Most of the 20 Iraqi firefighters from the Ministry of Defense and Ministry of Interior's Civil Defense Force are already experienced fireman, so the focus of this course is to train them to be proficient trainers themselves.
Photo credit: Photos by Maj. Jon Powers
Firefighters have an extreme occupation. They rely on their comrades for their lives, and because of this they bond on a level where they share their knowledge and experience freely.
From the beginning, extreme circumstances surrounded Maj. David Melendez's career as a fireman.
During the tragedy of 9/11, he was an emergency medical technician awaiting his opportunity to train as New York City firefighter. His chance came a month later when he began the fire academy in the shadow of his fellow firefighters' loss.
His entrance into the brotherhood of firefighters was a bittersweet moment. Now, for the second time, his opportunity to train as a fireman comes from extreme circumstances. His deployment to Baghdad in support of Operation Iraqi Freedom (OIF) allowed him to begin fire training again, but this time as one of the organizers at a unique academy. His own touchstone moment arrived, to share what he knew with fellow Iraqi firefighters.
"We are developing a course for the Iraqis to become internationally certified. In the past, they had a basic two-week course and they would have to go other places, like Bahrain; so a lot of these guys already know a lot," Melendez said.
Most of the 20 Iraqi firefighters from the Ministry of Defense and Ministry of Interior's Civil Defense Force are already experienced fireman, so the focus of this course is to train them to be proficient trainers themselves. In Army lingo, this is "train the trainers" at its best.
"Some of the guys are Army, some Air Force. They can go back to their stations throughout Iraq and teach their fire company, and then here in the Civil Defense (facility) we are trying to develop a core curriculum so that everyone knows what to teach," said Melendez.
"Being a firefighter -- it is not about yourself, it is a collective team, a kind of brotherhood."
The Multi-National Security Transition Command Iraq (MNSTC-I) Coalition Air Force Training Team fire rescue advisors, Tech. Sgt. Brian Partido and Tech. Sgt. Luis Ortiz- Acevedo, were previously conducting a fire school in Taji when Melendez's predecessor saw them on television. After meeting them during the unit's relief in place (RIP) Melendez had them moved to the IZ academy. The two found that what they lacked in equipment was solved by moving to the IZ academy.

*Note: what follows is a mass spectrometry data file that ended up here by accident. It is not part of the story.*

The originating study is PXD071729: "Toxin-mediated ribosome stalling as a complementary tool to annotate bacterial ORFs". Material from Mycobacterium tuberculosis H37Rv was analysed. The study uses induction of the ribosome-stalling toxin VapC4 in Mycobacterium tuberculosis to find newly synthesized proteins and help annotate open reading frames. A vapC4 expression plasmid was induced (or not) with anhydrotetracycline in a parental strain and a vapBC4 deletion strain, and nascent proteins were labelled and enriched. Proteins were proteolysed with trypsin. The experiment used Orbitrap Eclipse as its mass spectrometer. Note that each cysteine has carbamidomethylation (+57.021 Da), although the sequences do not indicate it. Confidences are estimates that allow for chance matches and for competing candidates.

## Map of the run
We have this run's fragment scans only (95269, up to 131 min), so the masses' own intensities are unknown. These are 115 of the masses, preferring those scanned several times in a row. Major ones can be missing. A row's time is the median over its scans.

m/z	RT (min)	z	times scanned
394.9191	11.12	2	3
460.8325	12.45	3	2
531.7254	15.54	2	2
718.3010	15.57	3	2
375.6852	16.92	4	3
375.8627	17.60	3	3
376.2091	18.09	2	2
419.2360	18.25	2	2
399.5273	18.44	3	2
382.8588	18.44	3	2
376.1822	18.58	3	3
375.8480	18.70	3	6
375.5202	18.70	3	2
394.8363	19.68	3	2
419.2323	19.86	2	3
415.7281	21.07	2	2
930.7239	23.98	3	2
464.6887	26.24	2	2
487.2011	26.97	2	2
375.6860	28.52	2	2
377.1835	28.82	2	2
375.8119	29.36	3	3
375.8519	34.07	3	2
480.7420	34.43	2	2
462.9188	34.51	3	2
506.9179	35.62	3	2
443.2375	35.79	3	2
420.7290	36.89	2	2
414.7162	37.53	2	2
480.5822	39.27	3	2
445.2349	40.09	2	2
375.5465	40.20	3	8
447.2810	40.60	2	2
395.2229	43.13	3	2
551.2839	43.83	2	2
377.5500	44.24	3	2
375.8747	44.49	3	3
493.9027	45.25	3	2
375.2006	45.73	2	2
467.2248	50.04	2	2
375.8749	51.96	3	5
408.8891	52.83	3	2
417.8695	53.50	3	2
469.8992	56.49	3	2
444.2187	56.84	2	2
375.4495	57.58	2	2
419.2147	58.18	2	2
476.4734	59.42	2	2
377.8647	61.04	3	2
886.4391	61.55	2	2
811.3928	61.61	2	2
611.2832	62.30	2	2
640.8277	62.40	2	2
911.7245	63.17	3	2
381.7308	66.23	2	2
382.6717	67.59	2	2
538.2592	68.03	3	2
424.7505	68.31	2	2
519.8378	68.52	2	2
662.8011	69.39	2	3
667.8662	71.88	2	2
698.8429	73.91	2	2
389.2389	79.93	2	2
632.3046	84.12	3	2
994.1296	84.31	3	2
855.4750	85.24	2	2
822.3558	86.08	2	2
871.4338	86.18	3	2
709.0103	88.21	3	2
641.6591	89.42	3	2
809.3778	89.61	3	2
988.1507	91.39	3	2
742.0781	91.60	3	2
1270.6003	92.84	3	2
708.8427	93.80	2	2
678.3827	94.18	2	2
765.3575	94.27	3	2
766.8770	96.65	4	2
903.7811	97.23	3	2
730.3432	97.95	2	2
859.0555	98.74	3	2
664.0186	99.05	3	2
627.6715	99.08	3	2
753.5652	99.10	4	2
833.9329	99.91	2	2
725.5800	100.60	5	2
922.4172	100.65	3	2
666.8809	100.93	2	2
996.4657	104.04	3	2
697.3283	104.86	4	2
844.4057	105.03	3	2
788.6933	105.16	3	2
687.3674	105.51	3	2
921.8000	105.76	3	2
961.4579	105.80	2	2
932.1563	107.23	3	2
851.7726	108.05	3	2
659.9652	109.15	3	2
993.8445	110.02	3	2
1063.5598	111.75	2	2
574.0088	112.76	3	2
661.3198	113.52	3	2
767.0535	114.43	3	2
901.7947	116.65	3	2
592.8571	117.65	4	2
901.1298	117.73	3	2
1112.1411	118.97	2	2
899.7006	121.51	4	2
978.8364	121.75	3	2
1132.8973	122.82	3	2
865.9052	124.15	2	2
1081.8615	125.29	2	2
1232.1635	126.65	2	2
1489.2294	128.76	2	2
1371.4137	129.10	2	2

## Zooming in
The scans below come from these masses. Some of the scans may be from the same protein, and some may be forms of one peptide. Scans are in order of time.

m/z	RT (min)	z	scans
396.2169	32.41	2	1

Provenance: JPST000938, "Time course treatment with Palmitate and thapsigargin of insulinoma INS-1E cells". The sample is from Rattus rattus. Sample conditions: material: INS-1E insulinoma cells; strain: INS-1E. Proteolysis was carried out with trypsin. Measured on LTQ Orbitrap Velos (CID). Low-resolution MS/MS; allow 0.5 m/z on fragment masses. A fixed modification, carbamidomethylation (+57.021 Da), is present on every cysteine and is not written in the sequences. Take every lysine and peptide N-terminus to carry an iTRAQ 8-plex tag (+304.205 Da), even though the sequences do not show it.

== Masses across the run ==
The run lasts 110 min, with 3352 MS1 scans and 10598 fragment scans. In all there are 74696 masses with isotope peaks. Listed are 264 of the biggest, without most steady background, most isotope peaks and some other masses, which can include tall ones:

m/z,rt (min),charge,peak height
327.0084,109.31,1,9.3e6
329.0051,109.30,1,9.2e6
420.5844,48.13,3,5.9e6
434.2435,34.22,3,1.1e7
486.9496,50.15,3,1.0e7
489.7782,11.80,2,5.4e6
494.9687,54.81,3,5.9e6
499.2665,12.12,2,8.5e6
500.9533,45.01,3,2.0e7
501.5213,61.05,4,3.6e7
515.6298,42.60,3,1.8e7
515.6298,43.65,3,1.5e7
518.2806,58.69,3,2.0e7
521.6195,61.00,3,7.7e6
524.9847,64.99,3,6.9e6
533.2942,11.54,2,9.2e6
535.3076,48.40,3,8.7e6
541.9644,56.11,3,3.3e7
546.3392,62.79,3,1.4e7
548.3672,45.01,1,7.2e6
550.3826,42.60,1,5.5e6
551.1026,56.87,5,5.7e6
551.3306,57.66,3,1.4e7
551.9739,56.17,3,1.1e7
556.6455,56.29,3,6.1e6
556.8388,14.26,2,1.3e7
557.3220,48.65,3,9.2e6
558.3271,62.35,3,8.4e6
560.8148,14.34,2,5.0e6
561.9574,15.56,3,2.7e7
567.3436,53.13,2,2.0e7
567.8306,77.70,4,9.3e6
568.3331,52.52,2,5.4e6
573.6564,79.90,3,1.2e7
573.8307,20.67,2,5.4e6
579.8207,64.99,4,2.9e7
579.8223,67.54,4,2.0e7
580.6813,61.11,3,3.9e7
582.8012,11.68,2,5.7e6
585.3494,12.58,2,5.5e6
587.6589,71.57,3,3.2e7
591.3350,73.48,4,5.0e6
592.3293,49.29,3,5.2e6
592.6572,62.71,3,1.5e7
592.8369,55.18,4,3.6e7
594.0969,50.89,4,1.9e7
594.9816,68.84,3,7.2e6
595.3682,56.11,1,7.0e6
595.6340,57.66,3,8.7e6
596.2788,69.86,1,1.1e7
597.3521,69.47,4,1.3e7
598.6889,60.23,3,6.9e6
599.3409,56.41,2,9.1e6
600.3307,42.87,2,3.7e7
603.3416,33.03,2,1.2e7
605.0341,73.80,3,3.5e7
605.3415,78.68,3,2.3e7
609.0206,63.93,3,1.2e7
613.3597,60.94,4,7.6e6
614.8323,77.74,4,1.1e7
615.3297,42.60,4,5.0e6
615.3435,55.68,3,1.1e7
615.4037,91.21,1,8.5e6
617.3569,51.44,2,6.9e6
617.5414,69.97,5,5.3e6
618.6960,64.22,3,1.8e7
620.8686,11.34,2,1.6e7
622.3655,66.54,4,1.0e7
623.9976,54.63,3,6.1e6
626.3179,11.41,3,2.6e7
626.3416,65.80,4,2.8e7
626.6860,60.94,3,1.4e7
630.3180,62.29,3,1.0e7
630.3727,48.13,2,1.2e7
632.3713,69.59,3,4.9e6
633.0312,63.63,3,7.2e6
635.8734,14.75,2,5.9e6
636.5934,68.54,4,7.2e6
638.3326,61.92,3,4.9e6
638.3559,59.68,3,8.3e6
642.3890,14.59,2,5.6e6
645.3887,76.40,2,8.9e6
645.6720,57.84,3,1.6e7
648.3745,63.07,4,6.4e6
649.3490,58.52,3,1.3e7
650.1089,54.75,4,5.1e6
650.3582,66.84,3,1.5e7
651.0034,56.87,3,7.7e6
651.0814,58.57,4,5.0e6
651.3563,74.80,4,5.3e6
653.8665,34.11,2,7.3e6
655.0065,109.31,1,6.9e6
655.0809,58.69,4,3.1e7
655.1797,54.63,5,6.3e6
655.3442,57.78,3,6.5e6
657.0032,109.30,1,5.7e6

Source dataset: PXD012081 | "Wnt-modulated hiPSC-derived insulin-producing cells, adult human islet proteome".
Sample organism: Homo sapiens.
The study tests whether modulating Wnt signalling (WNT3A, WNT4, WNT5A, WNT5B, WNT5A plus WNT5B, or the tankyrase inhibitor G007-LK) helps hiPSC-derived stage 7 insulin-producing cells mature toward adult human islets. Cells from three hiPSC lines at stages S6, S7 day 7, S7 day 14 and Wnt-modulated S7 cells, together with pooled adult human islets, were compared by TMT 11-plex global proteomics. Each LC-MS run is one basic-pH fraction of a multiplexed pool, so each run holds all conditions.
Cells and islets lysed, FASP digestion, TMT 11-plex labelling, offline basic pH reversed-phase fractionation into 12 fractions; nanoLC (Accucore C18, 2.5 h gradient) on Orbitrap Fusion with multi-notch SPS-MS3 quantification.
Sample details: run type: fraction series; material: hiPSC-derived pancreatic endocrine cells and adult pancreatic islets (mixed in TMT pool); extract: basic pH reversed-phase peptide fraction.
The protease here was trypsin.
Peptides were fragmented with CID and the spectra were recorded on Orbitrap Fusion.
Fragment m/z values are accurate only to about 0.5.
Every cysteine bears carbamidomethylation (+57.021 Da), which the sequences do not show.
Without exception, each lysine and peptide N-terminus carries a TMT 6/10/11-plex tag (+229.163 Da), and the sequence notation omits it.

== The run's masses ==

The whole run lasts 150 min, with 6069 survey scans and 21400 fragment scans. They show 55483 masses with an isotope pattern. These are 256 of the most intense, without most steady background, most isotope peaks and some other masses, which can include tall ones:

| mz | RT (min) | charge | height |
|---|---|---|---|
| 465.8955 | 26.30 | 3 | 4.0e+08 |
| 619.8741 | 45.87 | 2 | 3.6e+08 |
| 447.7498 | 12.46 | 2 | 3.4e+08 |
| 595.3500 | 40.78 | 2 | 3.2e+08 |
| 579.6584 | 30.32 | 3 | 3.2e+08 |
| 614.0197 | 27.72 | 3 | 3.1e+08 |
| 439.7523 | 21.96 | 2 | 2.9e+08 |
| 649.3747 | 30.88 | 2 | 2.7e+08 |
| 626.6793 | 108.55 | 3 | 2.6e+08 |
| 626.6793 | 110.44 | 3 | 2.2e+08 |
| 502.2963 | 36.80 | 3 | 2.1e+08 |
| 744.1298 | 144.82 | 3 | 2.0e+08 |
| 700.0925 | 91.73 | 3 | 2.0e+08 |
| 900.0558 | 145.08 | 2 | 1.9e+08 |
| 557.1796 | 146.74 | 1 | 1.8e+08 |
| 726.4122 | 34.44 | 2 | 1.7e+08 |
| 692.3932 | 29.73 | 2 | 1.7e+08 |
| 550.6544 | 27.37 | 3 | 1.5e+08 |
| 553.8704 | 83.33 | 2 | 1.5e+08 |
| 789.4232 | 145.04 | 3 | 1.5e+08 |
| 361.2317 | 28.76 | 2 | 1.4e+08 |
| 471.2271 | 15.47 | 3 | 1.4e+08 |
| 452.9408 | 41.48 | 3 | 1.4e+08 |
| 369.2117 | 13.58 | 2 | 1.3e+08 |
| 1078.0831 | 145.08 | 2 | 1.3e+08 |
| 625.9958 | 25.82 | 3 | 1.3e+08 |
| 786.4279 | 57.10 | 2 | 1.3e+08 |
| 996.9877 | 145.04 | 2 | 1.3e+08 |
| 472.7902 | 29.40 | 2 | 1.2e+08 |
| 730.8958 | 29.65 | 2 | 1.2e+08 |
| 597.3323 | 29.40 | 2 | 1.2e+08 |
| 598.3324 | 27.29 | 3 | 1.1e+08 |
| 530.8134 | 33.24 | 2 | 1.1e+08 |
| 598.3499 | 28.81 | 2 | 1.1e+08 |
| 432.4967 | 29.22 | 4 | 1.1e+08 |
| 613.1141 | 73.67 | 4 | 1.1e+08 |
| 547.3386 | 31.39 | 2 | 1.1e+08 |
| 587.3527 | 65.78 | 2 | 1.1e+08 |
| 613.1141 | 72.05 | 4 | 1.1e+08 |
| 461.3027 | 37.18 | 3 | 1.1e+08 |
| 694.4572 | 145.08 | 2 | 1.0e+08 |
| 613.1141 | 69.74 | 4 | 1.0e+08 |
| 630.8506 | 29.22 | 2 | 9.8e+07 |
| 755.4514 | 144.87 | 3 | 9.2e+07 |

"This is state-of-the art training. This place, the National Fire Academy, is like it was always meant to be here in Baghdad. To make this training work, we had equipment they (Iraqis) didn't have. And the Iraqi firefighters had equipment we didn't have," said Partido, lead instructor for the training. "We took the fire apprentice course from the US Air Force and adapted it to the way Iraqi firefighters operate and had it translated into Arabic," he said of the new 60-day block of instruction.
"It doesn't matter where you come from around the world, fire- fighters are truly a brotherhood when it comes to professionalism and the spirit of healthy competition," said Ortiz-Acevedo, a Puerto Rico native.
Iraqi Army Cpl. Akram Huseen Ali, previously chosen to train as a Humvee driver instructor, said he likes his new job because he wants to help people. "Before, I didn't know anything about firefighting, I had no background." Now he is grateful for this opportunity, the friends he has made and the training from the American instructors. He said in his heart he is now a firefighter.
The classroom instruction includes six subjects ranging from medical to basic fire knowledge, fire principles, advancing to fire control, hazardous materials, and structural training and aircraft fires. Partido has also noticed the willingness to share between the Iraqi students.
"They have different levels of experience, ranging from guys that have never been a firefighter all the way up to gentlemen who have been in for over 20 years. It is good to get the input from the older guys helping to teach the younger guys," Partido remarked. "I think they will be excellent. We started from the basics and worked our way to the more advanced techniques and it's amazing to see how far they have come."
"It is great to be involved at this level, and to be able to work with both the Ministry of Defense and the Ministry of Interior is very challenging yet rewarding. I wouldn't have missed it for the world," Partido reflected. "They have great hearts and they're enthusiastic about what they're doing and they love being firefighters. We try not to instill any American principles in them, we give them the logic behind why we wanted to become firefighters, how we would like to help people, and take care of others and put our lives on the line."
Though new to fire fighting, Akram found this to be true for himself. "Most of (the students) I didn't know, but now they have become like my brothers; if anything happens to them it is like it is happening to me."
As for the bond between this diverse collection of firefighters, Melendez summed it up best: "We all speak the language of putting the wet stuff on the red stuff." Republished with permission of In The Zone Magazine.